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America's Voice

 

Landmark Immigration Bill Passes Senate 68-32

 

Huge Victory Sets Up Battle in the House – and for the Future of the GOP

Below is a statement by Frank Sharry, Executive Director of America’s Voice:

Immigration reform with a path to citizenship is an idea whose time has come.  Today a strong majority in the Senate stepped up and approved a historic if imperfect bill.  At a time of partisan gridlock, the Senate acted in a bipartisan manner, and has set a powerful example for the House of Representatives to follow. Now it’s on to the House and a moment of truth for the Republican Party: Speaker John Boehner (R-OH) and the House GOP will have to find a way forward to pass reform or find themselves blamed for blocking it.

At the heart of the bill is a path to citizenship for the vast majority of the 11 million undocumented immigrants currently living and working in America.  Most of these workers and families have been in the country for more than a decade, living, working and contributing.  Many are Dreamers who came as young people and are American in all but the paperwork.  Others are farm workers who are among the hardest workers in America.  This bill provides a path to immediate legal status and eventual citizenship, which represents a path to freedom and dignity.

Of course the bill is not perfect, but that’s the nature of compromise.  The Corker-Hoeven border security amendment is terrible public policy and a bitter pill to swallow.  However, we understand that the nature of bipartisan compromise is that you have to accept some things you don’t like in order to get the things you do like.  And on balance the Senate has produced a strong bill and its core elements remain intact.  In fact, linked here is a list of 34 provisions in the bill that will make life better for immigrants.

Where do we go from here?  It’s onto the House of Representatives and a moment of truth.  On policy, the House GOP has to choose between a dysfunctional status quo or a workable comprehensive approach.  With respect to public opinion, House Republican lawmakers have to choose between a policy that enjoys widespread support from the American people or anti-immigrant views held by a vocal minority on the far right.  Politically, the Republican leadership has to choose between passing reform and sharing credit for doing so or further tarnishing it’s already damaged brand with the fastest growing groups of voters in America.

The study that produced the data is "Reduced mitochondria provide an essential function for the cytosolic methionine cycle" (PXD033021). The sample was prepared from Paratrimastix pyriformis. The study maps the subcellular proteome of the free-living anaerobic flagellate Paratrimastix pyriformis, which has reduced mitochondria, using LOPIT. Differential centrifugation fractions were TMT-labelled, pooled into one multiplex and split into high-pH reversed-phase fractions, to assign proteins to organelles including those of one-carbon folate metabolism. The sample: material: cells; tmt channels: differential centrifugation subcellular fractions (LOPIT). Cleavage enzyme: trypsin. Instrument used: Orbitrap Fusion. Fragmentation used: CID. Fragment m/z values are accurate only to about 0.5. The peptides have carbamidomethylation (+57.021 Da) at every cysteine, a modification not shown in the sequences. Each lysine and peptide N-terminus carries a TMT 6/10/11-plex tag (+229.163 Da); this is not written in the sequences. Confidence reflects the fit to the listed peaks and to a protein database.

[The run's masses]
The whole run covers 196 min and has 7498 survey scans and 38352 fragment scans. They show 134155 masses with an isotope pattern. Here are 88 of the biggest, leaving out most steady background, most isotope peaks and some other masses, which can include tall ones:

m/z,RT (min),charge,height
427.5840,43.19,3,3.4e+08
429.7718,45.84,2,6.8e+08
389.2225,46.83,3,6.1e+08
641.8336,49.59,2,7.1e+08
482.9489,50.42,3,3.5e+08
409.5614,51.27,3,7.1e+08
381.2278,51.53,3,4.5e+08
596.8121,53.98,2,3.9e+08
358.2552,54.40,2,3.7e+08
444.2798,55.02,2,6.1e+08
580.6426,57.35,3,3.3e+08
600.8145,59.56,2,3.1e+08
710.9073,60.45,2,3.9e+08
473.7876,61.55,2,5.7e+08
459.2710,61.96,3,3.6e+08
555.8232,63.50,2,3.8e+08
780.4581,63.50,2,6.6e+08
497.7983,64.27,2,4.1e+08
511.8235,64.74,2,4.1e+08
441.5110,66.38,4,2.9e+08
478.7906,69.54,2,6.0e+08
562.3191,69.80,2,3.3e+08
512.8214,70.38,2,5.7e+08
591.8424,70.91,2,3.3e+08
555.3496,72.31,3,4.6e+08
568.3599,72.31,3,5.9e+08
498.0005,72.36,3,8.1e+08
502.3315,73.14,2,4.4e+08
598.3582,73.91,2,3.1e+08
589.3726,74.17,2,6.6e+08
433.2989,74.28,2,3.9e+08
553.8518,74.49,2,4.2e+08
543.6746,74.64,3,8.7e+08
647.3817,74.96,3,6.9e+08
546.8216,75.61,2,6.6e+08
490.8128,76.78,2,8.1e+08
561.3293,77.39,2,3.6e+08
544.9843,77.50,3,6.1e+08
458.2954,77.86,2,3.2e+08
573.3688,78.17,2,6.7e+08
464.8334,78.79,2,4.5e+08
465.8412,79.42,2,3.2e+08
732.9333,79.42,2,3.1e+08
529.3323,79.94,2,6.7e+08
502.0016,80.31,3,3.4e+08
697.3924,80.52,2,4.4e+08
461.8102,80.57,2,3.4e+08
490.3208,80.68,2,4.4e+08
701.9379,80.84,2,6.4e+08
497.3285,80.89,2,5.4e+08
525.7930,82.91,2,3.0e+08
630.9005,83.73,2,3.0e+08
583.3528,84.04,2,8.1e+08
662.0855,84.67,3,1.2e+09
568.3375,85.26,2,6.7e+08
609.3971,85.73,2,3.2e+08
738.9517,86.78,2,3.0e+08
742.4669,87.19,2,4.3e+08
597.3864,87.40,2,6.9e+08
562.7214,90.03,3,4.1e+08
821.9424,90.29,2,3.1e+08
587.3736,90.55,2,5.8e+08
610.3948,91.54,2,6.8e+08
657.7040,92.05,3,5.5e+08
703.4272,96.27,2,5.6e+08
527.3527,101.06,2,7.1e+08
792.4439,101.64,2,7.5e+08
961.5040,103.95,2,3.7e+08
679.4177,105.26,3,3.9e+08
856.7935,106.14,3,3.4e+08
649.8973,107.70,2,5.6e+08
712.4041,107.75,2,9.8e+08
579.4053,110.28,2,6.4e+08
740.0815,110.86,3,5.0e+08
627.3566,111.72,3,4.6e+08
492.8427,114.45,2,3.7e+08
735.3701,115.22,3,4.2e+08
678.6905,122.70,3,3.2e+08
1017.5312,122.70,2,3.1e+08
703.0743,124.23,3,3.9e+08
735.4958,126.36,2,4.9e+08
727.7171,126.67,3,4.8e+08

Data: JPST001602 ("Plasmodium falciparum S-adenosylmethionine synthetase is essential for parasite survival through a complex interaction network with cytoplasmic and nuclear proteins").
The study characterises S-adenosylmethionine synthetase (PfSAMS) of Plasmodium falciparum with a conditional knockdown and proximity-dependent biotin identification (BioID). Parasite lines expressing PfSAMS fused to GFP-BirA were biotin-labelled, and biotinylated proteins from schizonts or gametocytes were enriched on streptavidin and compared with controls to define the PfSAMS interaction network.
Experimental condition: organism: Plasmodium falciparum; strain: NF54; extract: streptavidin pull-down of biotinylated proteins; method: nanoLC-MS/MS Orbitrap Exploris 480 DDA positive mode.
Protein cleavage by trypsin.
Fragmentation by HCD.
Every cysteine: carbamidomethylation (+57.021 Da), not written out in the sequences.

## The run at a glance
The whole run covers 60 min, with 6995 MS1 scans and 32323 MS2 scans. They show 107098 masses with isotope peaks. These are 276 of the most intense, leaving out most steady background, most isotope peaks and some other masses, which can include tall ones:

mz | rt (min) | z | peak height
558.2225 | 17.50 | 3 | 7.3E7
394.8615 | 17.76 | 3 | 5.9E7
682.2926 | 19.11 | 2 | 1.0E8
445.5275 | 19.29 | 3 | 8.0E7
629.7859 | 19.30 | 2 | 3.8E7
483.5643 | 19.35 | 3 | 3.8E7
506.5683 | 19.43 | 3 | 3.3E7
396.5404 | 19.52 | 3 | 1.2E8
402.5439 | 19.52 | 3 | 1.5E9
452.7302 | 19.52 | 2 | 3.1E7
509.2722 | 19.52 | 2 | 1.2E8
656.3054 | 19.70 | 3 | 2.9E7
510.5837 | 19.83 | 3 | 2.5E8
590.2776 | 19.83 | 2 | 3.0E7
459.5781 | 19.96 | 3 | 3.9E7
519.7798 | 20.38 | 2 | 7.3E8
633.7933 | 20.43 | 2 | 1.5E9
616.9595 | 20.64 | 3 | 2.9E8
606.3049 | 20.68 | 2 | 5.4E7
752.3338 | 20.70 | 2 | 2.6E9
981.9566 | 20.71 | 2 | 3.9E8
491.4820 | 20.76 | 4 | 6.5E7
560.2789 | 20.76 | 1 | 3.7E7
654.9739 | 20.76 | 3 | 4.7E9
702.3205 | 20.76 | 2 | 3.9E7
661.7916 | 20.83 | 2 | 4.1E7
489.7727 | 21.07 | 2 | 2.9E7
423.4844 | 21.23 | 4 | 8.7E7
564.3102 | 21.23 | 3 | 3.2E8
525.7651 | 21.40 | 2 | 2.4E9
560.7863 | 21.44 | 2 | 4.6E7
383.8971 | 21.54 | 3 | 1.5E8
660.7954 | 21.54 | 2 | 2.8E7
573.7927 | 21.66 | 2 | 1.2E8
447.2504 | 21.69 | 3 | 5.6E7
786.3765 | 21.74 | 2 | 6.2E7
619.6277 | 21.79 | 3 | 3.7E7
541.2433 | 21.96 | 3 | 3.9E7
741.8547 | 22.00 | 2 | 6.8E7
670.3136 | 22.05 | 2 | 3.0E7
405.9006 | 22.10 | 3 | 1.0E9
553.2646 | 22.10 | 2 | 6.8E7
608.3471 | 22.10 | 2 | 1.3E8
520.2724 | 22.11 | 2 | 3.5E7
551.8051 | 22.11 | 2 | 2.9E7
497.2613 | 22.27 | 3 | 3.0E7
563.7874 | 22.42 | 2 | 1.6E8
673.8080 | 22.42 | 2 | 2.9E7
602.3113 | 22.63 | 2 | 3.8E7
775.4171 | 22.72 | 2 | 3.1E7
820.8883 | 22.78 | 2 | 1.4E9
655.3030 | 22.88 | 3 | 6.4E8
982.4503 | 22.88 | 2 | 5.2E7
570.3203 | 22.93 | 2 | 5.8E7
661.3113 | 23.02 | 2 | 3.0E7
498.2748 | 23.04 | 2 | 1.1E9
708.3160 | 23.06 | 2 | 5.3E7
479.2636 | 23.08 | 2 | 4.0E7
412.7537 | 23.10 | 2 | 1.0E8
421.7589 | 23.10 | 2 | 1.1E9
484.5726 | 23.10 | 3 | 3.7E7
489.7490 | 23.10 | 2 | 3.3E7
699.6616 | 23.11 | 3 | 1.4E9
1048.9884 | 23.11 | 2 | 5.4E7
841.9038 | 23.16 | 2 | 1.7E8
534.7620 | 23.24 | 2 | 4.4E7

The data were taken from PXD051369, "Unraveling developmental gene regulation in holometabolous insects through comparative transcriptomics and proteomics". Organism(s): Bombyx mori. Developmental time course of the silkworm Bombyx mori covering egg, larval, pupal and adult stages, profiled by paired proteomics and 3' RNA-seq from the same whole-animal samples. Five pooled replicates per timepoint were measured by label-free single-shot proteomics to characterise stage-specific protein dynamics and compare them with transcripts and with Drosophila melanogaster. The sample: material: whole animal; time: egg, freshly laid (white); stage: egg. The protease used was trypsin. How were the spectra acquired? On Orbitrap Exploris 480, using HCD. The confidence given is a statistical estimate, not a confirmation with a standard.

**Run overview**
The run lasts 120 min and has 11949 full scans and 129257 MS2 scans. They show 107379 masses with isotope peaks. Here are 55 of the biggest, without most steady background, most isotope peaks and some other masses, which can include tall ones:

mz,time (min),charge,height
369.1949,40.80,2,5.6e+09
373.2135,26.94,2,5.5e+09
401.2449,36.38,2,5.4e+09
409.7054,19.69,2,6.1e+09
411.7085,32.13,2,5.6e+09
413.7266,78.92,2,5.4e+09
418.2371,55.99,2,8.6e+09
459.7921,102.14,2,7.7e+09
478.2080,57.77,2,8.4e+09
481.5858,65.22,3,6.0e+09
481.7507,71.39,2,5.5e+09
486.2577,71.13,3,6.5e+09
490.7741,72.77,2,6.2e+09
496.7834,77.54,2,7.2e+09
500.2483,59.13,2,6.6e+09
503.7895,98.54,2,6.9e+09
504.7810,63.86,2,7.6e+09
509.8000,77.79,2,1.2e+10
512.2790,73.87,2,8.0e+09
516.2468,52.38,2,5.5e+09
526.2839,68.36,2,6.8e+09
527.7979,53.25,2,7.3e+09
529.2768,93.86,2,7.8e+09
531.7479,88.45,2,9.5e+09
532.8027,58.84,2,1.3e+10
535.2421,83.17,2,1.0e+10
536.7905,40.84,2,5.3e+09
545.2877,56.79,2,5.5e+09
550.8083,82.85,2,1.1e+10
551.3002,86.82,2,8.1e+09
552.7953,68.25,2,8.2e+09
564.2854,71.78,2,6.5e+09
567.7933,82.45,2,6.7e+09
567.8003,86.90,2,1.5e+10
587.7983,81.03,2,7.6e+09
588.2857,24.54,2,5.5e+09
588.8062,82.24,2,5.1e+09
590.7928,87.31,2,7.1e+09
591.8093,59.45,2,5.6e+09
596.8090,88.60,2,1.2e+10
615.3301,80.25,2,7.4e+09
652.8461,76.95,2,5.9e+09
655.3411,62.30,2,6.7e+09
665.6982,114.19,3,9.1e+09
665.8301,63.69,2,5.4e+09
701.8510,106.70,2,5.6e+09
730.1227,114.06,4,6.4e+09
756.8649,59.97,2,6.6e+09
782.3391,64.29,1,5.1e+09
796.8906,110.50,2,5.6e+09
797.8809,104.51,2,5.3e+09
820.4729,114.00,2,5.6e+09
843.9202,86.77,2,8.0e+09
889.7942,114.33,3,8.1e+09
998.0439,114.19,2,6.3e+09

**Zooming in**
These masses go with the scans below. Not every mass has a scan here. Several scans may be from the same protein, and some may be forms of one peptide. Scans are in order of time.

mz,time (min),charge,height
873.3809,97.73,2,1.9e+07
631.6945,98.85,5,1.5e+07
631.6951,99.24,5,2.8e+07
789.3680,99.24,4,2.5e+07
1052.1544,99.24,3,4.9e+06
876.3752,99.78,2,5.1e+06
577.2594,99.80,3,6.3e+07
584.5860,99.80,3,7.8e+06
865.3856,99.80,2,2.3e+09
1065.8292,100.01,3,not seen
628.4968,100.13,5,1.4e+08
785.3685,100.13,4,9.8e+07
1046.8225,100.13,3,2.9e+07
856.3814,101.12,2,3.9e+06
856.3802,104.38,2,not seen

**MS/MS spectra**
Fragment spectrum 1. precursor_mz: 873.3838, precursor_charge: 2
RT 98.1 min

Some believe that the Senate victory is our movement’s high water mark and progress in the House is unlikely.  But they underestimate our movement.  We were told that we could never come back from the defeat in 2007, and here we are.  We were told that Latino, Asian and immigrant voters would never be of major electoral consequence, and here we are.  We were told the anti-immigrant movement is unbeatable, and here we are.  We were told that Democrats are divided on immigration reform and Republicans are united in opposition, and here we are.  Now we are told that the House is too high a mountain to climb?  Here we come.

We want to thank those who played such a critical role in delivering this historic victory.  Senate Majority Leader Harry Reid (D-NV) and Senate Judiciary Committee Chair Patrick Leahy (D-VA) shepherded the legislative process from beginning to end.  They have set a high bar for Speaker Boehner and House Judiciary Committee Chair Bob Goodlatte (R-VA), and these House Republican leaders would be wise to follow their example.  We congratulate and celebrate the work of the bipartisan Senate Gang of Eight and their staff.  Their work has been tireless and extraordinary.  Senators Chuck Schumer (D-NY), Dick Durbin (D-IL), Bob Menendez (D-NJ) and Michael Bennet (D-CO) have fought for reform that is both consistent with the movement’s principles and capable of attracting a supermajority, and today their efforts have produced an historic breakthrough.  Senators John McCain (R-AZ), Lindsey Graham (R-SC), Marco Rubio (R-FL) and Jeff Flake (R-AZ) have demonstrated extraordinary courage in fighting for immigration reform in the face of resistance from many in their own party, and today the nation is better off for their steadfastness.  We also want to thank the many who make up the immigration reform movement.  Your resilience, commitment and strength are the reason we are where we are today.  And finally, we would like to thank the immigrant community for reminding us that America isn’t just a country, it’s a dream we all share.  Thank you for never giving up on America.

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